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Much of this success can be attributed to Klimouk herself, who came to the United States in 1994 from Belarus, where she was a coach for the national team. She is the kind of coach, considered rhythmic’s Bela Karolyi, who seems able to find something special in every girl she coaches.
But the North Shore’s status as the center of the U.S. rhythmic community predates Klimouk’s arrival. Since 1990, when Hunt herself, a Winnetka native and New Trier graduate, was junior national champion, the North Shore suburbs have been home to at least one champion or national team member (the first- through fourth-ranked gymnasts) every year, usually more. At last year’s national championships, 12 of 44 individual competitors hailed from Chicago’s northern suburbs.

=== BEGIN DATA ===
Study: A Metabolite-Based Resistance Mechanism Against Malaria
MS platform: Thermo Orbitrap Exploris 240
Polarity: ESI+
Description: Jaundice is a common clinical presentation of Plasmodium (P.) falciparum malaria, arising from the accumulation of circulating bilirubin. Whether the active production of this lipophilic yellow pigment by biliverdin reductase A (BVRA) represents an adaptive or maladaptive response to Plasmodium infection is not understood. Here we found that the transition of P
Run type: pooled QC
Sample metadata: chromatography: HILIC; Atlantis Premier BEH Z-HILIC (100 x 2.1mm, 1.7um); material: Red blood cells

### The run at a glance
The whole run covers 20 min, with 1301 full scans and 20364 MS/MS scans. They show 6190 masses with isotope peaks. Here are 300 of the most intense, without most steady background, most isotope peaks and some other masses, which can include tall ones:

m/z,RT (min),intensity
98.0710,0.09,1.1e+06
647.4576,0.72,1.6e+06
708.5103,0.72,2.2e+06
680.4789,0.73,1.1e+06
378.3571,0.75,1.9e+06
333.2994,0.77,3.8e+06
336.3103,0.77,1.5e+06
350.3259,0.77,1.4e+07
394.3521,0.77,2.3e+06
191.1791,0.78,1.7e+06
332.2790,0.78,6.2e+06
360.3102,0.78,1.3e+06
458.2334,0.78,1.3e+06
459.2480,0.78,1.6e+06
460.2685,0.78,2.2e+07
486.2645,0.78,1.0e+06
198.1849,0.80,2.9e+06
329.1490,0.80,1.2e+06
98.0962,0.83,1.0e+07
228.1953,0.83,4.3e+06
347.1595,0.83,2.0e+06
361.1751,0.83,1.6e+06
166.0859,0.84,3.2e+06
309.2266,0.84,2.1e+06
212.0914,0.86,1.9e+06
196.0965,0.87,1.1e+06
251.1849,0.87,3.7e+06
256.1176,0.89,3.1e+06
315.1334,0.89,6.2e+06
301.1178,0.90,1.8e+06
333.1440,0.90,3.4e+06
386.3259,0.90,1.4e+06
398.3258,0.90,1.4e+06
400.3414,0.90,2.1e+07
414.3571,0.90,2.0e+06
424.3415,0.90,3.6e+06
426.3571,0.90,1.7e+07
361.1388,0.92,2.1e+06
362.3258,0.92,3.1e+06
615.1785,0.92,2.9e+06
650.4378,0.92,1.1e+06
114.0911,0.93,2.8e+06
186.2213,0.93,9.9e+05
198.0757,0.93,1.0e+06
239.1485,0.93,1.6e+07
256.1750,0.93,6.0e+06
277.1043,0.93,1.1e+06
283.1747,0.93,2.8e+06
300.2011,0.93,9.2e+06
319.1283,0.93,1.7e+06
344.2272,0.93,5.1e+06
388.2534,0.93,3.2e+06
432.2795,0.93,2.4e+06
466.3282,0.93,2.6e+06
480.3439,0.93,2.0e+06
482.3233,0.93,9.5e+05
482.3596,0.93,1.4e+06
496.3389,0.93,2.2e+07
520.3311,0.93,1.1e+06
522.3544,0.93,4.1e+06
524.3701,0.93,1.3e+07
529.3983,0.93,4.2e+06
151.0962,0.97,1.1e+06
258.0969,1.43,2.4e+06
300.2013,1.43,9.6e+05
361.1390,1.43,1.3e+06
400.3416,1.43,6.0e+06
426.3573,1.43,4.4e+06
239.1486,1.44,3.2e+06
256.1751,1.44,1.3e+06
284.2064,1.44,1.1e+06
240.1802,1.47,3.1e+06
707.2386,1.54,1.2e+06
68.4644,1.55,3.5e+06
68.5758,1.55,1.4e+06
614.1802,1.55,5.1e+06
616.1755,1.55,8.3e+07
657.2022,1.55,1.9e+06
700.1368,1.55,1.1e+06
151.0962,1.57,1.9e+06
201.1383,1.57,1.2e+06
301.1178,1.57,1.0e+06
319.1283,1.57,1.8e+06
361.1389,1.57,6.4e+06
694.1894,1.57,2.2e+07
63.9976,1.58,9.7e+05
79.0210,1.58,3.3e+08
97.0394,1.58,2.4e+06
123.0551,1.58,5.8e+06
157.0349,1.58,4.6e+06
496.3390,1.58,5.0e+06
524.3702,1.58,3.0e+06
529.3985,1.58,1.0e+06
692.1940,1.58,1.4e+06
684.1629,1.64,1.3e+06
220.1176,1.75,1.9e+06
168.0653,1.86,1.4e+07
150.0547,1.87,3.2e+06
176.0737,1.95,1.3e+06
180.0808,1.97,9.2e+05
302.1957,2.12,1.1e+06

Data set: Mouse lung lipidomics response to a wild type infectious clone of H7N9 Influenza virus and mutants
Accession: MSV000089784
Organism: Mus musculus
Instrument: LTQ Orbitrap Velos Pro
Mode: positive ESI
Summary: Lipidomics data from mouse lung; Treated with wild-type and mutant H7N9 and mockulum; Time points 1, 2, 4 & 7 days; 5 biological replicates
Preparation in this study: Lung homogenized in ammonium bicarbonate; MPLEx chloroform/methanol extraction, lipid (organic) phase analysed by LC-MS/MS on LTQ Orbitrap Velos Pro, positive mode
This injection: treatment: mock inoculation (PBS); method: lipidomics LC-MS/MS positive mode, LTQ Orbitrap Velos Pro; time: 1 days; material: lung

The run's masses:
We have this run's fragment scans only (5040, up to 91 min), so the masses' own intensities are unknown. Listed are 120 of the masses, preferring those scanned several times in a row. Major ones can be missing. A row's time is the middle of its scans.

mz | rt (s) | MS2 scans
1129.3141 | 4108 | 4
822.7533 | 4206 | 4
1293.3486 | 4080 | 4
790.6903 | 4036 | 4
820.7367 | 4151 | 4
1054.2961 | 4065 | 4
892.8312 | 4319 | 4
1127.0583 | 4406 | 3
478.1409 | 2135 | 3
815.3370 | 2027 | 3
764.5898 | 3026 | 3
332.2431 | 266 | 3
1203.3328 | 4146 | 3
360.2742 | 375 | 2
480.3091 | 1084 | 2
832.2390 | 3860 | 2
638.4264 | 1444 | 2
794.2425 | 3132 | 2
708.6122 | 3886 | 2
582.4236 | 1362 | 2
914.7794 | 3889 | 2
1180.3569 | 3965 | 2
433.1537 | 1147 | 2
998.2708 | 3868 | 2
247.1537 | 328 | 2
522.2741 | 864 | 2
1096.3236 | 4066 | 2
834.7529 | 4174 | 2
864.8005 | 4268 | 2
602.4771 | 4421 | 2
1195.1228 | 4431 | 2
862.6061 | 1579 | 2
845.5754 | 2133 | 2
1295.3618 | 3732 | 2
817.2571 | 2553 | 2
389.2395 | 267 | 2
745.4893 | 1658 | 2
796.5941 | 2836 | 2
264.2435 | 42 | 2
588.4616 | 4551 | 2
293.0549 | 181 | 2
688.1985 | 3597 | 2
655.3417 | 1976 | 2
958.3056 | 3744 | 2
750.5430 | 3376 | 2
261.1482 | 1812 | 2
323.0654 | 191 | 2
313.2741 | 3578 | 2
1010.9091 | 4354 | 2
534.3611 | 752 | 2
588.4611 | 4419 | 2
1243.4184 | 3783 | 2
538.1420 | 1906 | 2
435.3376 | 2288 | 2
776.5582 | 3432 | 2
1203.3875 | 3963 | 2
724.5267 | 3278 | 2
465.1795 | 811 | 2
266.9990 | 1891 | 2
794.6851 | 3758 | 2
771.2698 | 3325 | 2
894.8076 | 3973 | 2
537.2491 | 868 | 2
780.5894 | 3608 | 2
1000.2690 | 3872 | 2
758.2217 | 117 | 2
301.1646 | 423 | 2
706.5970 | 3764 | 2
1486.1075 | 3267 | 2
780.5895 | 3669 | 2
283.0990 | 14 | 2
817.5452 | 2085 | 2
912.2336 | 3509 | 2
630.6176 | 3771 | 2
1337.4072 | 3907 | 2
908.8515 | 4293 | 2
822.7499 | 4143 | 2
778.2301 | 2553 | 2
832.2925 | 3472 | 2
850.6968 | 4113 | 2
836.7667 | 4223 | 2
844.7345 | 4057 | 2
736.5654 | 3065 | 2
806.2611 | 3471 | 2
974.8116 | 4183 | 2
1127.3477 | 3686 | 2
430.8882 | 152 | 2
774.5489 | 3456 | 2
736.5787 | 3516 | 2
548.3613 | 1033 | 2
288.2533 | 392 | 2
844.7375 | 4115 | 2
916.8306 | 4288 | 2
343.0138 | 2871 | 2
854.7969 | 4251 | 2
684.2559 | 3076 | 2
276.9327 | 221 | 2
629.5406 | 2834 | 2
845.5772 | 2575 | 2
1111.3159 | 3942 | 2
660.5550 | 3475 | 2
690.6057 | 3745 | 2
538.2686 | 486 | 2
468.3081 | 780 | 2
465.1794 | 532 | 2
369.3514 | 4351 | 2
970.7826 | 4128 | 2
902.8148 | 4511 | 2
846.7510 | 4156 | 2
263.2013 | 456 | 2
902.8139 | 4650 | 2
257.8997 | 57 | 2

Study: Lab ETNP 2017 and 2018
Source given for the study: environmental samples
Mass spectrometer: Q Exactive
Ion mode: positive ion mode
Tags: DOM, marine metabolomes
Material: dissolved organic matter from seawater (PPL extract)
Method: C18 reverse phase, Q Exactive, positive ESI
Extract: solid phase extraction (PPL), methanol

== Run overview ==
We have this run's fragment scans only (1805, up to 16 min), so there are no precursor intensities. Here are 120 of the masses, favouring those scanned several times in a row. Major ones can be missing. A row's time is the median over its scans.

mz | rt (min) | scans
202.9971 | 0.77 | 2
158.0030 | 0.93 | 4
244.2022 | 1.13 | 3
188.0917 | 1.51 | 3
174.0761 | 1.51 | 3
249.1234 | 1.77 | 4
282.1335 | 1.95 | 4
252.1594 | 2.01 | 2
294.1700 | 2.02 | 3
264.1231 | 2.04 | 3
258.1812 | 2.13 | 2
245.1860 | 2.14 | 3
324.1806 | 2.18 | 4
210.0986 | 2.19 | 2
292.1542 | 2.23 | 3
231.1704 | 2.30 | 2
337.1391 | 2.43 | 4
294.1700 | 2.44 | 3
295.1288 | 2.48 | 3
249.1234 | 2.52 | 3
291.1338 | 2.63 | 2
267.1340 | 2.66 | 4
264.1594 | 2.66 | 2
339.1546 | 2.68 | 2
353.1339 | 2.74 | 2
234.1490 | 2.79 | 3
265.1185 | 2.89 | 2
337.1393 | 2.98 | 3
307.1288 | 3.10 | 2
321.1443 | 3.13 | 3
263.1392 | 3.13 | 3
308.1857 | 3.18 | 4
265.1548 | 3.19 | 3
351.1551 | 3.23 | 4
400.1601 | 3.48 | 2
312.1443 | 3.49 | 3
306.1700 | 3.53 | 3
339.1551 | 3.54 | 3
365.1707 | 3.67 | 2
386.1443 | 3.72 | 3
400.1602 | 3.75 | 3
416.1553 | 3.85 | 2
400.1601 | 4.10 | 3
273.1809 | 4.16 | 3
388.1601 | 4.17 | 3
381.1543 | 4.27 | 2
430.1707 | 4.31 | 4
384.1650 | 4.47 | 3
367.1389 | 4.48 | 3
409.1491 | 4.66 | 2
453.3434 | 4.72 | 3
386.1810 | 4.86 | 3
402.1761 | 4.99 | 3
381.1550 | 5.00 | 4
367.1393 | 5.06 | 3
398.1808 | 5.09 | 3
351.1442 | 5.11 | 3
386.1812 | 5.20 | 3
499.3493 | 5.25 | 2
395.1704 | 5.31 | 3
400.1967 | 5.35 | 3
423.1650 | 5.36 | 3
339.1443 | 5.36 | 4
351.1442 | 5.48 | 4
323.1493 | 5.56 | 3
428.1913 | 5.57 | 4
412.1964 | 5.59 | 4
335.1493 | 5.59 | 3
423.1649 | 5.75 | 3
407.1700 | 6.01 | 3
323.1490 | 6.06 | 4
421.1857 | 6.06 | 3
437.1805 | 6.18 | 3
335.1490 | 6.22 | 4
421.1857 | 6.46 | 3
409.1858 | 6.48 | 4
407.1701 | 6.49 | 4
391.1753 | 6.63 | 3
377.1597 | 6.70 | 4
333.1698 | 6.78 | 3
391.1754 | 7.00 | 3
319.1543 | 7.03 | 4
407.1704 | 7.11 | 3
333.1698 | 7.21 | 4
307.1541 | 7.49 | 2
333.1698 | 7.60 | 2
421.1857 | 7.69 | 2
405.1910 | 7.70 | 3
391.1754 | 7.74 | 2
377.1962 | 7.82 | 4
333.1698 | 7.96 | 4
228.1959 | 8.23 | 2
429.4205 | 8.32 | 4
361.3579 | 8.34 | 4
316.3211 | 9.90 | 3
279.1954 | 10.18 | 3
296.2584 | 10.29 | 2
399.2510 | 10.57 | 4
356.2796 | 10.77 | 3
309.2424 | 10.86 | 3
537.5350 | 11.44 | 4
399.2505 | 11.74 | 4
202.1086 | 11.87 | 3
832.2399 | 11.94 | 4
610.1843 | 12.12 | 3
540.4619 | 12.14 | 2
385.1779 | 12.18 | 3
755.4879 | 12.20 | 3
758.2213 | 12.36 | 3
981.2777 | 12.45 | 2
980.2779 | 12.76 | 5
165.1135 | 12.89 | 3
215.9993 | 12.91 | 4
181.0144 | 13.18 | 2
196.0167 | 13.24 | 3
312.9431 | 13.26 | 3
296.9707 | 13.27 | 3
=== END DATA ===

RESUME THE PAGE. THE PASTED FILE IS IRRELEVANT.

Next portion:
“In the cities where there were strong communities of Eastern Europeans, there were strong rhythmic communities,” says Hunt, mentioning New York and Los Angeles, each home to six rhythmic clubs. She adds, however, that Chicago, with only four clubs—three in the northern suburbs and one in Downers Grove—dominates the national scene. The immigrant communities certainly have something to do with it, as does the affluence of the suburbs where they have settled: As a club sport, rhythmic requires most gymnasts, except the top-ranked girls, to pay all of their own training and travel expenses. The leotards worn in competitions run around $1,200 apiece.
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